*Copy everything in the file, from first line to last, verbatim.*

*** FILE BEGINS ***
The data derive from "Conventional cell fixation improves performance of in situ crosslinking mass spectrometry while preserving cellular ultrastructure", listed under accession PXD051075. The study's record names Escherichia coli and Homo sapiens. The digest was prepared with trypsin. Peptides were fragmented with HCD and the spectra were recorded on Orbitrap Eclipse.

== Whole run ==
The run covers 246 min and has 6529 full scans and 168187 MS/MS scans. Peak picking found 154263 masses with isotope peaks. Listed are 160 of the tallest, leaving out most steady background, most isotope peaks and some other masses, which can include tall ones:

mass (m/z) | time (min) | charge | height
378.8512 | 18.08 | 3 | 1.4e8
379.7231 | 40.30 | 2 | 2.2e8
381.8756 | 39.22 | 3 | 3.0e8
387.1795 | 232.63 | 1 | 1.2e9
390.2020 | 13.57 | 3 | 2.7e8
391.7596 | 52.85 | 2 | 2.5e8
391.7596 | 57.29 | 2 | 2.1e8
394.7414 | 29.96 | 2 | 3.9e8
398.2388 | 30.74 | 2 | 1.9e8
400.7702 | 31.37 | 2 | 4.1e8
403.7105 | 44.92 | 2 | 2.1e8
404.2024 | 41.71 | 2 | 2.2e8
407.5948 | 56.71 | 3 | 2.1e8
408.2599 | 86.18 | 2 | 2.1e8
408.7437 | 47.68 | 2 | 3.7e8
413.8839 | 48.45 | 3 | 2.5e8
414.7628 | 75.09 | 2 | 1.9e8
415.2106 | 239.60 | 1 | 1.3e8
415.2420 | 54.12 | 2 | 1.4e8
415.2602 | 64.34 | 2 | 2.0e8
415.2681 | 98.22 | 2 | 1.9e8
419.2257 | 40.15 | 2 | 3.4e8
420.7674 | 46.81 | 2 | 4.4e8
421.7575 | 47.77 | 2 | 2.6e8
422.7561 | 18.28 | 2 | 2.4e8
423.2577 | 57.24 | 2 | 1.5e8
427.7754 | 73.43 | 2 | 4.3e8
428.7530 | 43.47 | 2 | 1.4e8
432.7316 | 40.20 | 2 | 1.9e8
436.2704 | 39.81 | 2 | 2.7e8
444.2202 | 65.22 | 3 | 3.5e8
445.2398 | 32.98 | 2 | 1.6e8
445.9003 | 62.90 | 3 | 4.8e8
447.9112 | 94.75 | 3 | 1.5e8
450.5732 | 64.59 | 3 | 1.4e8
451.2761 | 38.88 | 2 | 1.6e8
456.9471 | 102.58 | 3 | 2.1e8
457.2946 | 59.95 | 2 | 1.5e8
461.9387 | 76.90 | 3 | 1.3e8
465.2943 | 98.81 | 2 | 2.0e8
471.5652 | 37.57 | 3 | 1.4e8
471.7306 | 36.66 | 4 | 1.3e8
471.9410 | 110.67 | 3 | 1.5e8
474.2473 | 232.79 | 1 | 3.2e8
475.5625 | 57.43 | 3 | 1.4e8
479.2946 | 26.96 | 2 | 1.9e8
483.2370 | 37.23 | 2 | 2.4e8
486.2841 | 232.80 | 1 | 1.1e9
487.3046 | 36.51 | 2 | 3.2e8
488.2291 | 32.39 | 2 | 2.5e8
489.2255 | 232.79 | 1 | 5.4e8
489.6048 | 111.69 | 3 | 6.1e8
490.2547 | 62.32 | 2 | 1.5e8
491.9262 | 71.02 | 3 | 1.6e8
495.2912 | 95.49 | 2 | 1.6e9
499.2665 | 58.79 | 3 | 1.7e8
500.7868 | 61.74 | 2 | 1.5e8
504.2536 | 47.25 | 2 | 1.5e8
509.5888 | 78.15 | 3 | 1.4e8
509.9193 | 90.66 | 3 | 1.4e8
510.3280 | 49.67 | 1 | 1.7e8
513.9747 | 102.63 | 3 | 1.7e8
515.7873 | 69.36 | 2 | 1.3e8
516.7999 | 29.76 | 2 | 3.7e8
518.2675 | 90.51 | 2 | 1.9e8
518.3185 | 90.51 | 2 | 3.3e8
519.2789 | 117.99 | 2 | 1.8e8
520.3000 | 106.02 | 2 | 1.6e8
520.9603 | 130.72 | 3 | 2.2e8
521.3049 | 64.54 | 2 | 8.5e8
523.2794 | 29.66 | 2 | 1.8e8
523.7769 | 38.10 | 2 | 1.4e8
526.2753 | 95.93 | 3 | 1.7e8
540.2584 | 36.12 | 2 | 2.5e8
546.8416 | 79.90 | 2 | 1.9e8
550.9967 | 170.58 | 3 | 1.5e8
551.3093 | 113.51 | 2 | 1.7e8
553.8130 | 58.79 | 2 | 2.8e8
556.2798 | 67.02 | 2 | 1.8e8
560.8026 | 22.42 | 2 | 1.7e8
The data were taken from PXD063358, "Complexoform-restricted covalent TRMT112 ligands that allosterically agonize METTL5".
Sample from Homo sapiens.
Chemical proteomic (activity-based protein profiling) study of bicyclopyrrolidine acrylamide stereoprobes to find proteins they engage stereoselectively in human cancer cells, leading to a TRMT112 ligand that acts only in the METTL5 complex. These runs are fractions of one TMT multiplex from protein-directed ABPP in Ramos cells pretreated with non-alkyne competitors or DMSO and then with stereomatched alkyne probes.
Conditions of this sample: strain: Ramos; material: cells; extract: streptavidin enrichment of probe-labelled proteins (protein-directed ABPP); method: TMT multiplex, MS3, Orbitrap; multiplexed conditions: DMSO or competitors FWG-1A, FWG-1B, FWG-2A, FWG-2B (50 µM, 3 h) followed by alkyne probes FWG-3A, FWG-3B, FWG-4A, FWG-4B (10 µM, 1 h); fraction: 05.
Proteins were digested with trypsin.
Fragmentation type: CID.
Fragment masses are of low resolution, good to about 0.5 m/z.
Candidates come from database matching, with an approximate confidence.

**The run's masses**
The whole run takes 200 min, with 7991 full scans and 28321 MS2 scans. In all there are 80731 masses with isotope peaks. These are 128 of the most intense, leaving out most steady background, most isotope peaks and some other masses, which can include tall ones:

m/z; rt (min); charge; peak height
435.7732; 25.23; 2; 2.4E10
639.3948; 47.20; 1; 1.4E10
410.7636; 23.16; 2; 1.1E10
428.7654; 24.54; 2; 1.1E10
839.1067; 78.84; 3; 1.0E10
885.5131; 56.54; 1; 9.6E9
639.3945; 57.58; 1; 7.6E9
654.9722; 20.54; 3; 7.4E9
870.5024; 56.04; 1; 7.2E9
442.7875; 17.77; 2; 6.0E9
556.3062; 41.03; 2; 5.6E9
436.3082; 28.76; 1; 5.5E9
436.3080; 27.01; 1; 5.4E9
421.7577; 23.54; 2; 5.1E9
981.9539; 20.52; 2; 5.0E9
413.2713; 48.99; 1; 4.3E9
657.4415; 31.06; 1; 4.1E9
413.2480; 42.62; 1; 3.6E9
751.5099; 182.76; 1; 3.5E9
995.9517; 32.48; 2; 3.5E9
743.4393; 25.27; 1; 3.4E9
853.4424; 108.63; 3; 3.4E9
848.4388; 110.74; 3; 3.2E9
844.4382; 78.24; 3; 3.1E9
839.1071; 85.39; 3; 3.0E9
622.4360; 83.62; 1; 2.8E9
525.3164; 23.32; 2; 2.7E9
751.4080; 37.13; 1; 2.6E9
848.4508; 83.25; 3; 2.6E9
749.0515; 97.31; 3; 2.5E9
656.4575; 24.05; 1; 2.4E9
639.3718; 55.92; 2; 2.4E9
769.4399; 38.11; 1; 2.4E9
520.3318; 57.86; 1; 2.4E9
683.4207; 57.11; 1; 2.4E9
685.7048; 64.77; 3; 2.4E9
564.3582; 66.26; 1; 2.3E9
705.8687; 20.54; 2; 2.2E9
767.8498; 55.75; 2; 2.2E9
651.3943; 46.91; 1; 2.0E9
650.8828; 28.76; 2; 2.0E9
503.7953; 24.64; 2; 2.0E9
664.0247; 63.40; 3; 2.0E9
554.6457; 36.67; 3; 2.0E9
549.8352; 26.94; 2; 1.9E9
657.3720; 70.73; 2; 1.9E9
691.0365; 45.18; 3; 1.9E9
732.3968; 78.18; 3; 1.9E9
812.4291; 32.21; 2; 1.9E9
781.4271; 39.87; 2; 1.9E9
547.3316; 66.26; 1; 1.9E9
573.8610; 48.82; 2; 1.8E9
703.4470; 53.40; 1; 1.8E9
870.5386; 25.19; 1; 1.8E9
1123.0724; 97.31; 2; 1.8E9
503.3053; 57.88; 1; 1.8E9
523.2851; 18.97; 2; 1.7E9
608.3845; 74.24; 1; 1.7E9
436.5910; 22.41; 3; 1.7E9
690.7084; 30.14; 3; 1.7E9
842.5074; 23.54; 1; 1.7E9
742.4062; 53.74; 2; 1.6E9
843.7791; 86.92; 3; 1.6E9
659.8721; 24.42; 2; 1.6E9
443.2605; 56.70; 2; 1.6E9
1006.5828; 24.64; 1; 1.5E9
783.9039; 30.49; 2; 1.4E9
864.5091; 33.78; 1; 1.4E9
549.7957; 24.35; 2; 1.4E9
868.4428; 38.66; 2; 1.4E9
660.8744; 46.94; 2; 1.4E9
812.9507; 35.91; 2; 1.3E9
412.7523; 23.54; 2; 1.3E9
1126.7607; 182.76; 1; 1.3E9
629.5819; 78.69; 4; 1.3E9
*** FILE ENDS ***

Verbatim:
The data derive from "Conventional cell fixation improves performance of in situ crosslinking mass spectrometry while preserving cellular ultrastructure", listed under accession PXD051075. The study's record names Escherichia coli and Homo sapiens. The digest was prepared with trypsin. Peptides were fragmented with HCD and the spectra were recorded on Orbitrap Eclipse.

== Whole run ==
The run covers 246 min and has 6529 full scans and 168187 MS/MS scans. Peak picking found 154263 masses with isotope peaks. Listed are 160 of the tallest, leaving out most steady background, most isotope peaks and some other masses, which can include tall ones:

mass (m/z) | time (min) | charge | height
378.8512 | 18.08 | 3 | 1.4e8
379.7231 | 40.30 | 2 | 2.2e8
381.8756 | 39.22 | 3 | 3.0e8
387.1795 | 232.63 | 1 | 1.2e9
390.2020 | 13.57 | 3 | 2.7e8
391.7596 | 52.85 | 2 | 2.5e8
391.7596 | 57.29 | 2 | 2.1e8
394.7414 | 29.96 | 2 | 3.9e8
398.2388 | 30.74 | 2 | 1.9e8
400.7702 | 31.37 | 2 | 4.1e8
403.7105 | 44.92 | 2 | 2.1e8
404.2024 | 41.71 | 2 | 2.2e8
407.5948 | 56.71 | 3 | 2.1e8
408.2599 | 86.18 | 2 | 2.1e8
408.7437 | 47.68 | 2 | 3.7e8
413.8839 | 48.45 | 3 | 2.5e8
414.7628 | 75.09 | 2 | 1.9e8
415.2106 | 239.60 | 1 | 1.3e8
415.2420 | 54.12 | 2 | 1.4e8
415.2602 | 64.34 | 2 | 2.0e8
415.2681 | 98.22 | 2 | 1.9e8
419.2257 | 40.15 | 2 | 3.4e8
420.7674 | 46.81 | 2 | 4.4e8
421.7575 | 47.77 | 2 | 2.6e8
422.7561 | 18.28 | 2 | 2.4e8
423.2577 | 57.24 | 2 | 1.5e8
427.7754 | 73.43 | 2 | 4.3e8
428.7530 | 43.47 | 2 | 1.4e8
432.7316 | 40.20 | 2 | 1.9e8
436.2704 | 39.81 | 2 | 2.7e8
444.2202 | 65.22 | 3 | 3.5e8
445.2398 | 32.98 | 2 | 1.6e8
445.9003 | 62.90 | 3 | 4.8e8
447.9112 | 94.75 | 3 | 1.5e8
450.5732 | 64.59 | 3 | 1.4e8
451.2761 | 38.88 | 2 | 1.6e8
456.9471 | 102.58 | 3 | 2.1e8
457.2946 | 59.95 | 2 | 1.5e8
461.9387 | 76.90 | 3 | 1.3e8
465.2943 | 98.81 | 2 | 2.0e8
471.5652 | 37.57 | 3 | 1.4e8
471.7306 | 36.66 | 4 | 1.3e8
471.9410 | 110.67 | 3 | 1.5e8
474.2473 | 232.79 | 1 | 3.2e8
475.5625 | 57.43 | 3 | 1.4e8
479.2946 | 26.96 | 2 | 1.9e8
483.2370 | 37.23 | 2 | 2.4e8
486.2841 | 232.80 | 1 | 1.1e9
487.3046 | 36.51 | 2 | 3.2e8
488.2291 | 32.39 | 2 | 2.5e8
489.2255 | 232.79 | 1 | 5.4e8
489.6048 | 111.69 | 3 | 6.1e8
490.2547 | 62.32 | 2 | 1.5e8
491.9262 | 71.02 | 3 | 1.6e8
495.2912 | 95.49 | 2 | 1.6e9
499.2665 | 58.79 | 3 | 1.7e8
500.7868 | 61.74 | 2 | 1.5e8
504.2536 | 47.25 | 2 | 1.5e8
509.5888 | 78.15 | 3 | 1.4e8
509.9193 | 90.66 | 3 | 1.4e8
510.3280 | 49.67 | 1 | 1.7e8
513.9747 | 102.63 | 3 | 1.7e8
515.7873 | 69.36 | 2 | 1.3e8
516.7999 | 29.76 | 2 | 3.7e8
518.2675 | 90.51 | 2 | 1.9e8
518.3185 | 90.51 | 2 | 3.3e8
519.2789 | 117.99 | 2 | 1.8e8
520.3000 | 106.02 | 2 | 1.6e8
520.9603 | 130.72 | 3 | 2.2e8
521.3049 | 64.54 | 2 | 8.5e8
523.2794 | 29.66 | 2 | 1.8e8
523.7769 | 38.10 | 2 | 1.4e8
526.2753 | 95.93 | 3 | 1.7e8
540.2584 | 36.12 | 2 | 2.5e8
546.8416 | 79.90 | 2 | 1.9e8
550.9967 | 170.58 | 3 | 1.5e8
551.3093 | 113.51 | 2 | 1.7e8
553.8130 | 58.79 | 2 | 2.8e8
556.2798 | 67.02 | 2 | 1.8e8
560.8026 | 22.42 | 2 | 1.7e8
The data were taken from PXD063358, "Complexoform-restricted covalent TRMT112 ligands that allosterically agonize METTL5".
Sample from Homo sapiens.
Chemical proteomic (activity-based protein profiling) study of bicyclopyrrolidine acrylamide stereoprobes to find proteins they engage stereoselectively in human cancer cells, leading to a TRMT112 ligand that acts only in the METTL5 complex. These runs are fractions of one TMT multiplex from protein-directed ABPP in Ramos cells pretreated with non-alkyne competitors or DMSO and then with stereomatched alkyne probes.
Conditions of this sample: strain: Ramos; material: cells; extract: streptavidin enrichment of probe-labelled proteins (protein-directed ABPP); method: TMT multiplex, MS3, Orbitrap; multiplexed conditions: DMSO or competitors FWG-1A, FWG-1B, FWG-2A, FWG-2B (50 µM, 3 h) followed by alkyne probes FWG-3A, FWG-3B, FWG-4A, FWG-4B (10 µM, 1 h); fraction: 05.
Proteins were digested with trypsin.
Fragmentation type: CID.
Fragment masses are of low resolution, good to about 0.5 m/z.
Candidates come from database matching, with an approximate confidence.

**The run's masses**
The whole run takes 200 min, with 7991 full scans and 28321 MS2 scans. In all there are 80731 masses with isotope peaks. These are 128 of the most intense, leaving out most steady background, most isotope peaks and some other masses, which can include tall ones:

m/z; rt (min); charge; peak height
435.7732; 25.23; 2; 2.4E10
639.3948; 47.20; 1; 1.4E10
410.7636; 23.16; 2; 1.1E10
428.7654; 24.54; 2; 1.1E10
839.1067; 78.84; 3; 1.0E10
885.5131; 56.54; 1; 9.6E9
639.3945; 57.58; 1; 7.6E9
654.9722; 20.54; 3; 7.4E9
870.5024; 56.04; 1; 7.2E9
442.7875; 17.77; 2; 6.0E9
556.3062; 41.03; 2; 5.6E9
436.3082; 28.76; 1; 5.5E9
436.3080; 27.01; 1; 5.4E9
421.7577; 23.54; 2; 5.1E9
981.9539; 20.52; 2; 5.0E9
413.2713; 48.99; 1; 4.3E9
657.4415; 31.06; 1; 4.1E9
413.2480; 42.62; 1; 3.6E9
751.5099; 182.76; 1; 3.5E9
995.9517; 32.48; 2; 3.5E9
743.4393; 25.27; 1; 3.4E9
853.4424; 108.63; 3; 3.4E9
848.4388; 110.74; 3; 3.2E9
844.4382; 78.24; 3; 3.1E9
839.1071; 85.39; 3; 3.0E9
622.4360; 83.62; 1; 2.8E9
525.3164; 23.32; 2; 2.7E9
751.4080; 37.13; 1; 2.6E9
848.4508; 83.25; 3; 2.6E9
749.0515; 97.31; 3; 2.5E9
656.4575; 24.05; 1; 2.4E9
639.3718; 55.92; 2; 2.4E9
769.4399; 38.11; 1; 2.4E9
520.3318; 57.86; 1; 2.4E9
683.4207; 57.11; 1; 2.4E9
685.7048; 64.77; 3; 2.4E9
564.3582; 66.26; 1; 2.3E9
705.8687; 20.54; 2; 2.2E9
767.8498; 55.75; 2; 2.2E9
651.3943; 46.91; 1; 2.0E9
650.8828; 28.76; 2; 2.0E9
503.7953; 24.64; 2; 2.0E9
664.0247; 63.40; 3; 2.0E9
554.6457; 36.67; 3; 2.0E9
549.8352; 26.94; 2; 1.9E9
657.3720; 70.73; 2; 1.9E9
691.0365; 45.18; 3; 1.9E9
732.3968; 78.18; 3; 1.9E9
812.4291; 32.21; 2; 1.9E9
781.4271; 39.87; 2; 1.9E9
547.3316; 66.26; 1; 1.9E9
573.8610; 48.82; 2; 1.8E9
703.4470; 53.40; 1; 1.8E9
870.5386; 25.19; 1; 1.8E9
1123.0724; 97.31; 2; 1.8E9
503.3053; 57.88; 1; 1.8E9
523.2851; 18.97; 2; 1.7E9
608.3845; 74.24; 1; 1.7E9
436.5910; 22.41; 3; 1.7E9
690.7084; 30.14; 3; 1.7E9
842.5074; 23.54; 1; 1.7E9
742.4062; 53.74; 2; 1.6E9
843.7791; 86.92; 3; 1.6E9
659.8721; 24.42; 2; 1.6E9
443.2605; 56.70; 2; 1.6E9
1006.5828; 24.64; 1; 1.5E9
783.9039; 30.49; 2; 1.4E9
864.5091; 33.78; 1; 1.4E9
549.7957; 24.35; 2; 1.4E9
868.4428; 38.66; 2; 1.4E9
660.8744; 46.94; 2; 1.4E9
812.9507; 35.91; 2; 1.3E9
412.7523; 23.54; 2; 1.3E9
1126.7607; 182.76; 1; 1.3E9
629.5819; 78.69; 4; 1.3E9